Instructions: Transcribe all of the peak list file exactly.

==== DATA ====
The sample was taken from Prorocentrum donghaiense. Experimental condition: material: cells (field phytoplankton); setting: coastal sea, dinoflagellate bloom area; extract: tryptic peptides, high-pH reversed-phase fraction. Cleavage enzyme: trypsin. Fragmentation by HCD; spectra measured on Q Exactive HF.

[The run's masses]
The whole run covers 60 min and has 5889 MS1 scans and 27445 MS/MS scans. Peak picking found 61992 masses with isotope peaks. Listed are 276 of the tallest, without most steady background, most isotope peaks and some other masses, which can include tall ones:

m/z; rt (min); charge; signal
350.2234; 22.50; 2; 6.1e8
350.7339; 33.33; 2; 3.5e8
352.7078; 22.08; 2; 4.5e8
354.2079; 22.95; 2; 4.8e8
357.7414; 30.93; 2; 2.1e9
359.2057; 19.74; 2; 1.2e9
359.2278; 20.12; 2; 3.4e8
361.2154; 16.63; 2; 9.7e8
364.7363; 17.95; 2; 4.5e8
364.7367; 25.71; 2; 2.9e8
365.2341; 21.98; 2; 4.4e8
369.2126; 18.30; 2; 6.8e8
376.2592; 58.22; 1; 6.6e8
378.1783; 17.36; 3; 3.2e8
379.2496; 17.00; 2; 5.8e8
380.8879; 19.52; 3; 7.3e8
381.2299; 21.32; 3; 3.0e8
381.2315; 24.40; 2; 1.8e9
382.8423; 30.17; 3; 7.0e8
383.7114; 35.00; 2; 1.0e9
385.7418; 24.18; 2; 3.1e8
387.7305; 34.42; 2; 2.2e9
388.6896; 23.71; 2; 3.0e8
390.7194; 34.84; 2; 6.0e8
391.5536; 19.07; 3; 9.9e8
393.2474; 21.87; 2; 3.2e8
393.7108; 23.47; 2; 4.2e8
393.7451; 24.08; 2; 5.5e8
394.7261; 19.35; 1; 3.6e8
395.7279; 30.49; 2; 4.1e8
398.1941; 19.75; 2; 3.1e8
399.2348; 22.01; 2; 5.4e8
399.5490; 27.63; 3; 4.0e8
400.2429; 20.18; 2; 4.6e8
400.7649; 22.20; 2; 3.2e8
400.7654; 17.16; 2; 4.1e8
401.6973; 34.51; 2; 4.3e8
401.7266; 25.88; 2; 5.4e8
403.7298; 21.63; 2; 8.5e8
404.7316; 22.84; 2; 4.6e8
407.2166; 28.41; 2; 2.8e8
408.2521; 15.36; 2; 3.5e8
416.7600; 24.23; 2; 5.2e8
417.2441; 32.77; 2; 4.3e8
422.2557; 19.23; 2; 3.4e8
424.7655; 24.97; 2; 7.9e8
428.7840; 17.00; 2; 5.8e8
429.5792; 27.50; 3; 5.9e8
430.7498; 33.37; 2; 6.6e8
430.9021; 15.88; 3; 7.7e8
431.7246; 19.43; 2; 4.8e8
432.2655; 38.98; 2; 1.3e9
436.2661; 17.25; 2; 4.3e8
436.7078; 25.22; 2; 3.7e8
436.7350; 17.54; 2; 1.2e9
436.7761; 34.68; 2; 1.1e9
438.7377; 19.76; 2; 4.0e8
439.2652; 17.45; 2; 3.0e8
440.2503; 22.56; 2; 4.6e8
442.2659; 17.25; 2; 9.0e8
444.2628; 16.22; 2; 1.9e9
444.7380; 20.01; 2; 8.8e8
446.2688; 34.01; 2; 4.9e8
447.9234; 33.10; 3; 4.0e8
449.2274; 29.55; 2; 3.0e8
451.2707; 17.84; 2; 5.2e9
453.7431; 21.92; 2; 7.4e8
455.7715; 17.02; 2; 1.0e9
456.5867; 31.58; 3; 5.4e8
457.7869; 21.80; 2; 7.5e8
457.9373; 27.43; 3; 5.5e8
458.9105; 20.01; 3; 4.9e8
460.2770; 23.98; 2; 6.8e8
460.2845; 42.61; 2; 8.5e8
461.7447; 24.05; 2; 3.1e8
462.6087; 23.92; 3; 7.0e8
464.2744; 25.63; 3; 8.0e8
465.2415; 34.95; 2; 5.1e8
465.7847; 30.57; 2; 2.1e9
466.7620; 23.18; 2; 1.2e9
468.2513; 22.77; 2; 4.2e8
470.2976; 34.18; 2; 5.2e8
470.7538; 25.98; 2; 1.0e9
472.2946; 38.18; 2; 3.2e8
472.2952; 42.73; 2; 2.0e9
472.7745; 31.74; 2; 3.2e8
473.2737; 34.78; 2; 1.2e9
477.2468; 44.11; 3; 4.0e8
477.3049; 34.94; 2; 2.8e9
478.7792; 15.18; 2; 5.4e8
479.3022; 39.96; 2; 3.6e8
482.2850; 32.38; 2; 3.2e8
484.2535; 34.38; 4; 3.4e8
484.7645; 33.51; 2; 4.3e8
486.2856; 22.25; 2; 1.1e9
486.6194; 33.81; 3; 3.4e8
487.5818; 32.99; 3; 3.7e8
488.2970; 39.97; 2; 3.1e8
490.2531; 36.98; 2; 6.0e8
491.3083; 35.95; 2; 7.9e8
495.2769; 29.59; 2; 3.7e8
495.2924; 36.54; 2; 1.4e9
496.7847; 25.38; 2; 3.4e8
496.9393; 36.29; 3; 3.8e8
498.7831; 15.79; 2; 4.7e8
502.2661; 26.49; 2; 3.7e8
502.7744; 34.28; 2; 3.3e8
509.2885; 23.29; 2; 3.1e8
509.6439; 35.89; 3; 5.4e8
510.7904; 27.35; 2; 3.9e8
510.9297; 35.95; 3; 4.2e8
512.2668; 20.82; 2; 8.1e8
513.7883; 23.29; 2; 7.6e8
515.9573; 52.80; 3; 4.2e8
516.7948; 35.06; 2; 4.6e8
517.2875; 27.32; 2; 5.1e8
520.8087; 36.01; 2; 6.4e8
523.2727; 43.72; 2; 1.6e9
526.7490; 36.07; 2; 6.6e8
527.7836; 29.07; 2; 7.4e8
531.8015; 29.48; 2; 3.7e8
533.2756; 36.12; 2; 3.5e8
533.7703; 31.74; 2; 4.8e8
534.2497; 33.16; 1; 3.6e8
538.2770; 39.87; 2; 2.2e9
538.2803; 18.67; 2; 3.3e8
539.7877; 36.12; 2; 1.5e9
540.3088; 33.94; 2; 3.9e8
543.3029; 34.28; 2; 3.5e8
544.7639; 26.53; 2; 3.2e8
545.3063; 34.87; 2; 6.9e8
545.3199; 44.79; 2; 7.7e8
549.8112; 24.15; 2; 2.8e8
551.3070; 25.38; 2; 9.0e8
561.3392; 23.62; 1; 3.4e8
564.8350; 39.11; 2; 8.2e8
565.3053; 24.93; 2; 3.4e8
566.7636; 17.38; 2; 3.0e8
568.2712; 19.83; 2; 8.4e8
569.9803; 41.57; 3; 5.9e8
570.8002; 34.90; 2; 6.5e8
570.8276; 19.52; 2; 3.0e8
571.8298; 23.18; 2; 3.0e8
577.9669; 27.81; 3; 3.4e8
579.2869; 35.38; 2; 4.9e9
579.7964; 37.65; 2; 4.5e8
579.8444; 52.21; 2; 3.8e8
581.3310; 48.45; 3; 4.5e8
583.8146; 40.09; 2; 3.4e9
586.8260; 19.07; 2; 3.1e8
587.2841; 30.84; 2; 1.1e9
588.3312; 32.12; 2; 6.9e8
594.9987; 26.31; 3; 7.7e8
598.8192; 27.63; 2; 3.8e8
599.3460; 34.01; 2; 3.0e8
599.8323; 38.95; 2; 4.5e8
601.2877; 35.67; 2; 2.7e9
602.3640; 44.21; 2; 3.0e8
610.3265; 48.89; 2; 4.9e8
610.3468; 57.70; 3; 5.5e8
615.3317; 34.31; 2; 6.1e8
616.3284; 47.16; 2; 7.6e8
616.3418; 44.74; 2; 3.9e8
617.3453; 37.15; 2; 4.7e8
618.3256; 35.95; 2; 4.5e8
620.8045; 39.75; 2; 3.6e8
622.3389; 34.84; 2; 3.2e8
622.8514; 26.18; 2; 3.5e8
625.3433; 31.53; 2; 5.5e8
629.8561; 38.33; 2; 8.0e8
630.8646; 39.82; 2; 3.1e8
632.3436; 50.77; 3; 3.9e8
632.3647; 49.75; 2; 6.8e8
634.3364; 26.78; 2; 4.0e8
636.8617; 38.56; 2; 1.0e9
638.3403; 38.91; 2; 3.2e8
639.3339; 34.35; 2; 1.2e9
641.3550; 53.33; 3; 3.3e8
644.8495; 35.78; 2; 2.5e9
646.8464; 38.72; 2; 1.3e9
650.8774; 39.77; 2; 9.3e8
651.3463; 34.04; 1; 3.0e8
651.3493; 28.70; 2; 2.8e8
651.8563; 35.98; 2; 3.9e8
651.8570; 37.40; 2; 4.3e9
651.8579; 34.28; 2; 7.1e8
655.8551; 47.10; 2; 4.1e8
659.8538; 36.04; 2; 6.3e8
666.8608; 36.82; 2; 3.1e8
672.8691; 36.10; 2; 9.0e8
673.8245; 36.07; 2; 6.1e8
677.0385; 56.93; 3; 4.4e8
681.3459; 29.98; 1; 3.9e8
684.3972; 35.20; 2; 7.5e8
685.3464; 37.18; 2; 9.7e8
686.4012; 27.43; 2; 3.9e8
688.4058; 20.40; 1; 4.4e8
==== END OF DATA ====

The sample was taken from Prorocentrum donghaiense. Experimental condition: material: cells (field phytoplankton); setting: coastal sea, dinoflagellate bloom area; extract: tryptic peptides, high-pH reversed-phase fraction. Cleavage enzyme: trypsin. Fragmentation by HCD; spectra measured on Q Exactive HF.

[The run's masses]
The whole run covers 60 min and has 5889 MS1 scans and 27445 MS/MS scans. Peak picking found 61992 masses with isotope peaks. Listed are 276 of the tallest, without most steady background, most isotope peaks and some other masses, which can include tall ones:

m/z; rt (min); charge; signal
350.2234; 22.50; 2; 6.1e8
350.7339; 33.33; 2; 3.5e8
352.7078; 22.08; 2; 4.5e8
354.2079; 22.95; 2; 4.8e8
357.7414; 30.93; 2; 2.1e9
359.2057; 19.74; 2; 1.2e9
359.2278; 20.12; 2; 3.4e8
361.2154; 16.63; 2; 9.7e8
364.7363; 17.95; 2; 4.5e8
364.7367; 25.71; 2; 2.9e8
365.2341; 21.98; 2; 4.4e8
369.2126; 18.30; 2; 6.8e8
376.2592; 58.22; 1; 6.6e8
378.1783; 17.36; 3; 3.2e8
379.2496; 17.00; 2; 5.8e8
380.8879; 19.52; 3; 7.3e8
381.2299; 21.32; 3; 3.0e8
381.2315; 24.40; 2; 1.8e9
382.8423; 30.17; 3; 7.0e8
383.7114; 35.00; 2; 1.0e9
385.7418; 24.18; 2; 3.1e8
387.7305; 34.42; 2; 2.2e9
388.6896; 23.71; 2; 3.0e8
390.7194; 34.84; 2; 6.0e8
391.5536; 19.07; 3; 9.9e8
393.2474; 21.87; 2; 3.2e8
393.7108; 23.47; 2; 4.2e8
393.7451; 24.08; 2; 5.5e8
394.7261; 19.35; 1; 3.6e8
395.7279; 30.49; 2; 4.1e8
398.1941; 19.75; 2; 3.1e8
399.2348; 22.01; 2; 5.4e8
399.5490; 27.63; 3; 4.0e8
400.2429; 20.18; 2; 4.6e8
400.7649; 22.20; 2; 3.2e8
400.7654; 17.16; 2; 4.1e8
401.6973; 34.51; 2; 4.3e8
401.7266; 25.88; 2; 5.4e8
403.7298; 21.63; 2; 8.5e8
404.7316; 22.84; 2; 4.6e8
407.2166; 28.41; 2; 2.8e8
408.2521; 15.36; 2; 3.5e8
416.7600; 24.23; 2; 5.2e8
417.2441; 32.77; 2; 4.3e8
422.2557; 19.23; 2; 3.4e8
424.7655; 24.97; 2; 7.9e8
428.7840; 17.00; 2; 5.8e8
429.5792; 27.50; 3; 5.9e8
430.7498; 33.37; 2; 6.6e8
430.9021; 15.88; 3; 7.7e8
431.7246; 19.43; 2; 4.8e8
432.2655; 38.98; 2; 1.3e9
436.2661; 17.25; 2; 4.3e8
436.7078; 25.22; 2; 3.7e8
436.7350; 17.54; 2; 1.2e9
436.7761; 34.68; 2; 1.1e9
438.7377; 19.76; 2; 4.0e8
439.2652; 17.45; 2; 3.0e8
440.2503; 22.56; 2; 4.6e8
442.2659; 17.25; 2; 9.0e8
444.2628; 16.22; 2; 1.9e9
444.7380; 20.01; 2; 8.8e8
446.2688; 34.01; 2; 4.9e8
447.9234; 33.10; 3; 4.0e8
449.2274; 29.55; 2; 3.0e8
451.2707; 17.84; 2; 5.2e9
453.7431; 21.92; 2; 7.4e8
455.7715; 17.02; 2; 1.0e9
456.5867; 31.58; 3; 5.4e8
457.7869; 21.80; 2; 7.5e8
457.9373; 27.43; 3; 5.5e8
458.9105; 20.01; 3; 4.9e8
460.2770; 23.98; 2; 6.8e8
460.2845; 42.61; 2; 8.5e8
461.7447; 24.05; 2; 3.1e8
462.6087; 23.92; 3; 7.0e8
464.2744; 25.63; 3; 8.0e8
465.2415; 34.95; 2; 5.1e8
465.7847; 30.57; 2; 2.1e9
466.7620; 23.18; 2; 1.2e9
468.2513; 22.77; 2; 4.2e8
470.2976; 34.18; 2; 5.2e8
470.7538; 25.98; 2; 1.0e9
472.2946; 38.18; 2; 3.2e8
472.2952; 42.73; 2; 2.0e9
472.7745; 31.74; 2; 3.2e8
473.2737; 34.78; 2; 1.2e9
477.2468; 44.11; 3; 4.0e8
477.3049; 34.94; 2; 2.8e9
478.7792; 15.18; 2; 5.4e8
479.3022; 39.96; 2; 3.6e8
482.2850; 32.38; 2; 3.2e8
484.2535; 34.38; 4; 3.4e8
484.7645; 33.51; 2; 4.3e8
486.2856; 22.25; 2; 1.1e9
486.6194; 33.81; 3; 3.4e8
487.5818; 32.99; 3; 3.7e8
488.2970; 39.97; 2; 3.1e8
490.2531; 36.98; 2; 6.0e8
491.3083; 35.95; 2; 7.9e8
495.2769; 29.59; 2; 3.7e8
495.2924; 36.54; 2; 1.4e9
496.7847; 25.38; 2; 3.4e8
496.9393; 36.29; 3; 3.8e8
498.7831; 15.79; 2; 4.7e8
502.2661; 26.49; 2; 3.7e8
502.7744; 34.28; 2; 3.3e8
509.2885; 23.29; 2; 3.1e8
509.6439; 35.89; 3; 5.4e8
510.7904; 27.35; 2; 3.9e8
510.9297; 35.95; 3; 4.2e8
512.2668; 20.82; 2; 8.1e8
513.7883; 23.29; 2; 7.6e8
515.9573; 52.80; 3; 4.2e8
516.7948; 35.06; 2; 4.6e8
517.2875; 27.32; 2; 5.1e8
520.8087; 36.01; 2; 6.4e8
523.2727; 43.72; 2; 1.6e9
526.7490; 36.07; 2; 6.6e8
527.7836; 29.07; 2; 7.4e8
531.8015; 29.48; 2; 3.7e8
533.2756; 36.12; 2; 3.5e8
533.7703; 31.74; 2; 4.8e8
534.2497; 33.16; 1; 3.6e8
538.2770; 39.87; 2; 2.2e9
538.2803; 18.67; 2; 3.3e8
539.7877; 36.12; 2; 1.5e9
540.3088; 33.94; 2; 3.9e8
543.3029; 34.28; 2; 3.5e8
544.7639; 26.53; 2; 3.2e8
545.3063; 34.87; 2; 6.9e8
545.3199; 44.79; 2; 7.7e8
549.8112; 24.15; 2; 2.8e8
551.3070; 25.38; 2; 9.0e8
561.3392; 23.62; 1; 3.4e8
564.8350; 39.11; 2; 8.2e8
565.3053; 24.93; 2; 3.4e8
566.7636; 17.38; 2; 3.0e8
568.2712; 19.83; 2; 8.4e8
569.9803; 41.57; 3; 5.9e8
570.8002; 34.90; 2; 6.5e8
570.8276; 19.52; 2; 3.0e8
571.8298; 23.18; 2; 3.0e8
577.9669; 27.81; 3; 3.4e8
579.2869; 35.38; 2; 4.9e9
579.7964; 37.65; 2; 4.5e8
579.8444; 52.21; 2; 3.8e8
581.3310; 48.45; 3; 4.5e8
583.8146; 40.09; 2; 3.4e9
586.8260; 19.07; 2; 3.1e8
587.2841; 30.84; 2; 1.1e9
588.3312; 32.12; 2; 6.9e8
594.9987; 26.31; 3; 7.7e8
598.8192; 27.63; 2; 3.8e8
599.3460; 34.01; 2; 3.0e8
599.8323; 38.95; 2; 4.5e8
601.2877; 35.67; 2; 2.7e9
602.3640; 44.21; 2; 3.0e8
610.3265; 48.89; 2; 4.9e8
610.3468; 57.70; 3; 5.5e8
615.3317; 34.31; 2; 6.1e8
616.3284; 47.16; 2; 7.6e8
616.3418; 44.74; 2; 3.9e8
617.3453; 37.15; 2; 4.7e8
618.3256; 35.95; 2; 4.5e8
620.8045; 39.75; 2; 3.6e8
622.3389; 34.84; 2; 3.2e8
622.8514; 26.18; 2; 3.5e8
625.3433; 31.53; 2; 5.5e8
629.8561; 38.33; 2; 8.0e8
630.8646; 39.82; 2; 3.1e8
632.3436; 50.77; 3; 3.9e8
632.3647; 49.75; 2; 6.8e8
634.3364; 26.78; 2; 4.0e8
636.8617; 38.56; 2; 1.0e9
638.3403; 38.91; 2; 3.2e8
639.3339; 34.35; 2; 1.2e9
641.3550; 53.33; 3; 3.3e8
644.8495; 35.78; 2; 2.5e9
646.8464; 38.72; 2; 1.3e9
650.8774; 39.77; 2; 9.3e8
651.3463; 34.04; 1; 3.0e8
651.3493; 28.70; 2; 2.8e8
651.8563; 35.98; 2; 3.9e8
651.8570; 37.40; 2; 4.3e9
651.8579; 34.28; 2; 7.1e8
655.8551; 47.10; 2; 4.1e8
659.8538; 36.04; 2; 6.3e8
666.8608; 36.82; 2; 3.1e8
672.8691; 36.10; 2; 9.0e8
673.8245; 36.07; 2; 6.1e8
677.0385; 56.93; 3; 4.4e8
681.3459; 29.98; 1; 3.9e8
684.3972; 35.20; 2; 7.5e8
685.3464; 37.18; 2; 9.7e8
686.4012; 27.43; 2; 3.9e8
688.4058; 20.40; 1; 4.4e8